I guess I would say this given my role, but COMMUNICATE! If you think you have made an error, communicate (we are only human after all). If you don’t know how to do something, communicate. If you have a brilliant idea, communicate. This is particularly important with your manager. Building an open and transparent relationship with my manager has probably had the most positive impact on my time at Apollo and where I am today.
Know your values, be clear on them, and stick to them. You don’t need to know where your career is going (the fun is in not knowing) but it’s helpful to know what’s important to you and your non-negotiables. This will serve you as you navigate the twists and when required to make career decisions.
Stop seeking perfection; it is actually holding you back! This is a hard one, and I am by no means saying produce poor work, but sometimes striving for perfection means the work simply doesn’t get done and you aren’t moving forward. There will be times standards need to be high, but not ALL the time. There will be cases where done is better than perfect; identify when that is and you guess it, communicate. Explain ‘this isn’t perfect but the content is there’, or ask before starting ‘is it ok to simply provide the data or are we sharing this externally’. You will be able to focus your energy where it matters. Let’s face it nothing is more demotivating than procrastinating.
Embrace what you bring to the table. I know what I’m not good at and I’ve been honest about it to people such as my manager and key stakeholders. Avoid wanting to be good at everything and lean into where you can excel and add value. Diversity is about is embracing differences and ensuring everyone meets their full potential; a good employer will support you in that.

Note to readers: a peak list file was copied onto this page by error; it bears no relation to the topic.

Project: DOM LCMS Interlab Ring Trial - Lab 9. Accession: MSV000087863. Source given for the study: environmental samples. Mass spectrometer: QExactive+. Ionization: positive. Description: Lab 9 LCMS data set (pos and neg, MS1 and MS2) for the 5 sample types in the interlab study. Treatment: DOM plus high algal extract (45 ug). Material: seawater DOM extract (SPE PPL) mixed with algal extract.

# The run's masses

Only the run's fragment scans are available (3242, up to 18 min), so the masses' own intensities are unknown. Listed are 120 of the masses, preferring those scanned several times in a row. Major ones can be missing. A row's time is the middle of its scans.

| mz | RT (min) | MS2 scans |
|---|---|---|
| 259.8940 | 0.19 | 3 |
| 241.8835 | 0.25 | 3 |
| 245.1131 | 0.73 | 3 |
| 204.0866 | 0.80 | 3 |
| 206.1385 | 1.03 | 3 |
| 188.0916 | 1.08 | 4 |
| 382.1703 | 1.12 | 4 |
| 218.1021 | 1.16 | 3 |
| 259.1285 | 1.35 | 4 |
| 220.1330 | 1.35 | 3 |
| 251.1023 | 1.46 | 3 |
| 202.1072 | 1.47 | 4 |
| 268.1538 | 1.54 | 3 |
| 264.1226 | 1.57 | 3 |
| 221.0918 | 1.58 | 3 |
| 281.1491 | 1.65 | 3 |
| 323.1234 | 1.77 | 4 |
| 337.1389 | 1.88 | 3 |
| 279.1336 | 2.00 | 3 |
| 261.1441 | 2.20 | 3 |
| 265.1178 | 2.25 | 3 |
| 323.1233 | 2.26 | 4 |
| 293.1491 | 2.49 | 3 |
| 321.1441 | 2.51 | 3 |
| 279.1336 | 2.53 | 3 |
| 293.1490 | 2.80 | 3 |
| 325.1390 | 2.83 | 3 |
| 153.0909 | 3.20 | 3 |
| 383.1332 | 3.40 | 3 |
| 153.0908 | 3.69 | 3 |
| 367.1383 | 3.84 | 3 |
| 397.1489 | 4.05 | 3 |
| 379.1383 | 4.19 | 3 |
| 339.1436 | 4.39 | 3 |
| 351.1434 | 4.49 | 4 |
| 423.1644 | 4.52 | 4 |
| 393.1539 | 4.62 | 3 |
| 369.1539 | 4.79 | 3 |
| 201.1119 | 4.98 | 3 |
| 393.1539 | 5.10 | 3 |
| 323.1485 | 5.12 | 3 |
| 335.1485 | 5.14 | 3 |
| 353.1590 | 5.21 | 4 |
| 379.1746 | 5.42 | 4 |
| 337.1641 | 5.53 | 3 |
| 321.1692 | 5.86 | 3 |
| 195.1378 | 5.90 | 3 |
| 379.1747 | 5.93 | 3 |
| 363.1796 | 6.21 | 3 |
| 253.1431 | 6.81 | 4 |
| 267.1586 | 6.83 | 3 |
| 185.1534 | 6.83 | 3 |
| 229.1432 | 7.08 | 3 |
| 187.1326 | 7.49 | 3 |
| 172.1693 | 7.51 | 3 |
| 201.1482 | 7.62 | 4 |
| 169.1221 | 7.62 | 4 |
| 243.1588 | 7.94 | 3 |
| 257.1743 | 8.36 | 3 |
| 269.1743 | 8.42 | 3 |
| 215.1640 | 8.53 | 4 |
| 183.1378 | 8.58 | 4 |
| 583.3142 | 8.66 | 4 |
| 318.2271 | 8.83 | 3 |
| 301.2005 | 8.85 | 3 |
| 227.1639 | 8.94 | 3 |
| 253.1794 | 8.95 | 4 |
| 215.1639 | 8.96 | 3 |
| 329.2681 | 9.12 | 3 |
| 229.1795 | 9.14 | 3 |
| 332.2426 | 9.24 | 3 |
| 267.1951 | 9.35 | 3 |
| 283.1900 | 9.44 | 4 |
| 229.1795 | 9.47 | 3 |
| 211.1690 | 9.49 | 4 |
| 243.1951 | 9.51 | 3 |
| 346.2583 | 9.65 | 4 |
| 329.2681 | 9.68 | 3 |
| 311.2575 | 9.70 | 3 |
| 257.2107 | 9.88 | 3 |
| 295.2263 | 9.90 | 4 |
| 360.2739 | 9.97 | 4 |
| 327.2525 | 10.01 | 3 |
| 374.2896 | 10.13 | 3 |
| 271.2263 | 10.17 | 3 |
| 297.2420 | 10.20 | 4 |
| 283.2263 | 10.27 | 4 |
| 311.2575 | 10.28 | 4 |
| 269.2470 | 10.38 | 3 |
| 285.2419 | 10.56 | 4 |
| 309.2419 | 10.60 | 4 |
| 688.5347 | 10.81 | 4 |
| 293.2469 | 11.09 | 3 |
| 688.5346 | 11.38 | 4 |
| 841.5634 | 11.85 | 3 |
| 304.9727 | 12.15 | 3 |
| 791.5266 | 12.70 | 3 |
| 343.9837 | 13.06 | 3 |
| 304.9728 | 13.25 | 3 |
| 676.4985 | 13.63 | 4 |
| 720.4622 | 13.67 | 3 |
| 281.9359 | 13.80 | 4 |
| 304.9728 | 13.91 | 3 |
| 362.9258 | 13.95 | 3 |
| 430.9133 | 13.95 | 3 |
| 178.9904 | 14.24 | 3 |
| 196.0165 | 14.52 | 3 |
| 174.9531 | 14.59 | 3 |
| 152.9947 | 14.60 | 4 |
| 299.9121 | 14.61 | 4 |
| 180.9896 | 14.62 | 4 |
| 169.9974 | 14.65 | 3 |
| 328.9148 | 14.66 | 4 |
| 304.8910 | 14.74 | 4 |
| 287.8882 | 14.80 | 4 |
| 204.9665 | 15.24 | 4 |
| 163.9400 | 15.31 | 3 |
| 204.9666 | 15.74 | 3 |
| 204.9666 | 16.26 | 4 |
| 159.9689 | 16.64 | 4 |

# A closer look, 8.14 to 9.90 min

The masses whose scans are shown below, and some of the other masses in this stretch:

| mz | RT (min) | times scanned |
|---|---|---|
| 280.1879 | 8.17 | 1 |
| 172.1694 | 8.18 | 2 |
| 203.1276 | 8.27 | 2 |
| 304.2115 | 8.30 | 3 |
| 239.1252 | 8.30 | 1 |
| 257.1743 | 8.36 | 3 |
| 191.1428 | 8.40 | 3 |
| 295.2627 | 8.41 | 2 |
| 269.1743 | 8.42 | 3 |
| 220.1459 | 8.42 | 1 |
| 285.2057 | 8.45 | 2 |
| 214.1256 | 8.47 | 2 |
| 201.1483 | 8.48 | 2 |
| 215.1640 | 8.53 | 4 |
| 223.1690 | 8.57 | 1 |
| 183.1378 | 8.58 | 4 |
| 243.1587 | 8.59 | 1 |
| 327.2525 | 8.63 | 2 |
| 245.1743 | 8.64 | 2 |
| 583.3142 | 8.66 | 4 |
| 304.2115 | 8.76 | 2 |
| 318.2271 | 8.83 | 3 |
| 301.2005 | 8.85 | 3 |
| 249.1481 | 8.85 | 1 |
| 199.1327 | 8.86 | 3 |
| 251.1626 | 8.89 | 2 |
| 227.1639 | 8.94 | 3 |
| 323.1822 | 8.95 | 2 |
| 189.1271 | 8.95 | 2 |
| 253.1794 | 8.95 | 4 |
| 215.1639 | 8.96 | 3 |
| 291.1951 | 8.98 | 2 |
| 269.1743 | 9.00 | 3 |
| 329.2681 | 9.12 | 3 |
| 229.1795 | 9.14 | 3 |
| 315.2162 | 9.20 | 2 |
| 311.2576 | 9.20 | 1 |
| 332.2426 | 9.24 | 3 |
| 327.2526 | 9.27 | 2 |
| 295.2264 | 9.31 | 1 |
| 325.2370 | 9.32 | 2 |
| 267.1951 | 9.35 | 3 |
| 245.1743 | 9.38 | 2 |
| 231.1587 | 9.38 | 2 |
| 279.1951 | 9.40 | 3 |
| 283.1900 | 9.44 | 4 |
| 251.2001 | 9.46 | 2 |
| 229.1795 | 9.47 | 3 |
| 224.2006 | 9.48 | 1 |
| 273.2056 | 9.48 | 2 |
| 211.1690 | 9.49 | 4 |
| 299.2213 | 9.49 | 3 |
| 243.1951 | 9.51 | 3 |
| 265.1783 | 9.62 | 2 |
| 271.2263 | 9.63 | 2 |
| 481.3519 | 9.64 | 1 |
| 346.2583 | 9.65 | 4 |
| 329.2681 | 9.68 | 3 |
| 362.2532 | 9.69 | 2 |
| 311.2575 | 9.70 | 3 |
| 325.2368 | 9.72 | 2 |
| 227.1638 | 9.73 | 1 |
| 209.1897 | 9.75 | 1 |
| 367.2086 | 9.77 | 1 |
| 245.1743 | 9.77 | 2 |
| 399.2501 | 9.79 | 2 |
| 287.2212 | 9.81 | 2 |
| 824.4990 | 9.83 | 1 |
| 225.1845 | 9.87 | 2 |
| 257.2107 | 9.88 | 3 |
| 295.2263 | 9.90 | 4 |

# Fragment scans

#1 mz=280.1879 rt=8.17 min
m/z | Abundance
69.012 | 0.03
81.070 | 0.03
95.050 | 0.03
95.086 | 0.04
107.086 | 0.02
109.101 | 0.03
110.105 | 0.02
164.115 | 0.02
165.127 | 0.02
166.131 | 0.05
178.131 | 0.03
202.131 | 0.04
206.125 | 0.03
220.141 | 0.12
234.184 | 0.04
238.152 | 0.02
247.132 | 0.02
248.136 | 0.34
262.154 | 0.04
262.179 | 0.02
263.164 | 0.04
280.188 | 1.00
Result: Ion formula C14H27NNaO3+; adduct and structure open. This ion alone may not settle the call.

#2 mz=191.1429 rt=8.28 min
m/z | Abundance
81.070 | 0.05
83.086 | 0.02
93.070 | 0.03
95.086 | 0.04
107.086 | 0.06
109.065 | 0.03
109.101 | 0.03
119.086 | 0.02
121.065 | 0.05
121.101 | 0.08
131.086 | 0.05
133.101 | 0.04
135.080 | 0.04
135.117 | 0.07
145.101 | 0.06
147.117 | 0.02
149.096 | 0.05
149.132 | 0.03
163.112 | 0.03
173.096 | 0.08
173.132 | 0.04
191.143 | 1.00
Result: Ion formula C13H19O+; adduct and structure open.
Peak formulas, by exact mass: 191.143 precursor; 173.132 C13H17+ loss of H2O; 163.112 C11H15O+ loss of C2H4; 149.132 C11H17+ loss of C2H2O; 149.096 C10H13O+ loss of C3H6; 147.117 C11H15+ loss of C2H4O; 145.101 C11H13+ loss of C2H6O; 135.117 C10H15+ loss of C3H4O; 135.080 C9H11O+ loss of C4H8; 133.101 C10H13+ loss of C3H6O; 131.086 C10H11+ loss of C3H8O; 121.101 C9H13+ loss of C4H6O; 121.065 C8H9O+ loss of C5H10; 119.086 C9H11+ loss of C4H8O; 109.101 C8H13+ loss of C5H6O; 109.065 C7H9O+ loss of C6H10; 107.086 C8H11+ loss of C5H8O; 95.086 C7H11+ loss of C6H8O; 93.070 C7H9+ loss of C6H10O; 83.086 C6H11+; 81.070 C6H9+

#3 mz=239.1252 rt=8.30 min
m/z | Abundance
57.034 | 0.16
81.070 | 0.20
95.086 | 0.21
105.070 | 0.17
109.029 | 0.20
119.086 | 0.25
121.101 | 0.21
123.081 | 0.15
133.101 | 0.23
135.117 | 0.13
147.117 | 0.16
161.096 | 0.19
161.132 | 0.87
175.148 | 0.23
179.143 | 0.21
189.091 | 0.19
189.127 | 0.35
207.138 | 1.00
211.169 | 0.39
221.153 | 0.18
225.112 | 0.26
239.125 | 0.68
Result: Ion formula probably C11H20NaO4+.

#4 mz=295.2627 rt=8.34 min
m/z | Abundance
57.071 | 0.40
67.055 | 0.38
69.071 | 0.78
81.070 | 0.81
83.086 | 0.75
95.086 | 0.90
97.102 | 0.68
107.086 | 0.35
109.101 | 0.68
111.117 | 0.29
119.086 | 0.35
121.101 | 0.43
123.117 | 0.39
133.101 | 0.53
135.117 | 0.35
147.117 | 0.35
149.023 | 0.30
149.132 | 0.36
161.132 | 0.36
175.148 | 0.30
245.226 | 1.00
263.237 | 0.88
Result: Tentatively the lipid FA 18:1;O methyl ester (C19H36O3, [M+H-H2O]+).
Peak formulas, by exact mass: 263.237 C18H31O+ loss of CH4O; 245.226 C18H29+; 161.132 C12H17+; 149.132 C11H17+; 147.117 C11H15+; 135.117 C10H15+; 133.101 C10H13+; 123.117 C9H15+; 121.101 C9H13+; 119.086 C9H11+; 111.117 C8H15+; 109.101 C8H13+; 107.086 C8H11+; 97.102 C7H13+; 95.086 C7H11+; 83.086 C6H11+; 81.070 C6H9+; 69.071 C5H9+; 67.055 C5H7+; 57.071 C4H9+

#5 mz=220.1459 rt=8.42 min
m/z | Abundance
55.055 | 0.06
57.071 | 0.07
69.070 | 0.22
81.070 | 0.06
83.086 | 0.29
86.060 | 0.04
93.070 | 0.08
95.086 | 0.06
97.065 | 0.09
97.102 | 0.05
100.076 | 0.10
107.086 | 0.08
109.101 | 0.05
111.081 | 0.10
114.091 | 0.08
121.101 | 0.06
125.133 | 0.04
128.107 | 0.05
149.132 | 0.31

Don’t be afraid to challenge. Share your ideas. Say when you disagree (politely). Your value isn’t in simply agreeing with how things have always been done, and it certainly isn’t to not share your thoughts and ideas; one of them could be the next big thing!
Networking is so useful and you just never know the impact one random conversation could have on your career, but it’s also scary. Whilst I think there is some merit in just getting yourself out there, this really can be hard for some of us (including me). Start by building your internal network. Reach out to someone you were in a meeting with, or have been working on a project with and start to share challenges, ideas, tips. This will build your confidence and then maybe you and that person can start external networking together.
Find yourself a mentor and ensure the relationship is built on trust (this will take time but is vital). This can make work feel safe and you know that whatever the issue/challenge/achievement, you can share this with someone in a positive and constructive way. For me this avoids things taking a turn or festering into something bigger. Also I know that person will champion me when I’m not there. I never regret a session with my mentor and always come away feeling positive and re-aligned.
Turn the idea of ‘imposter syndrome’ on its head and think of it as providing opportunity. If I’m the smartest person in the room I’m in the wrong room! Let’s just stop saying ‘imposter syndrome’ altogether!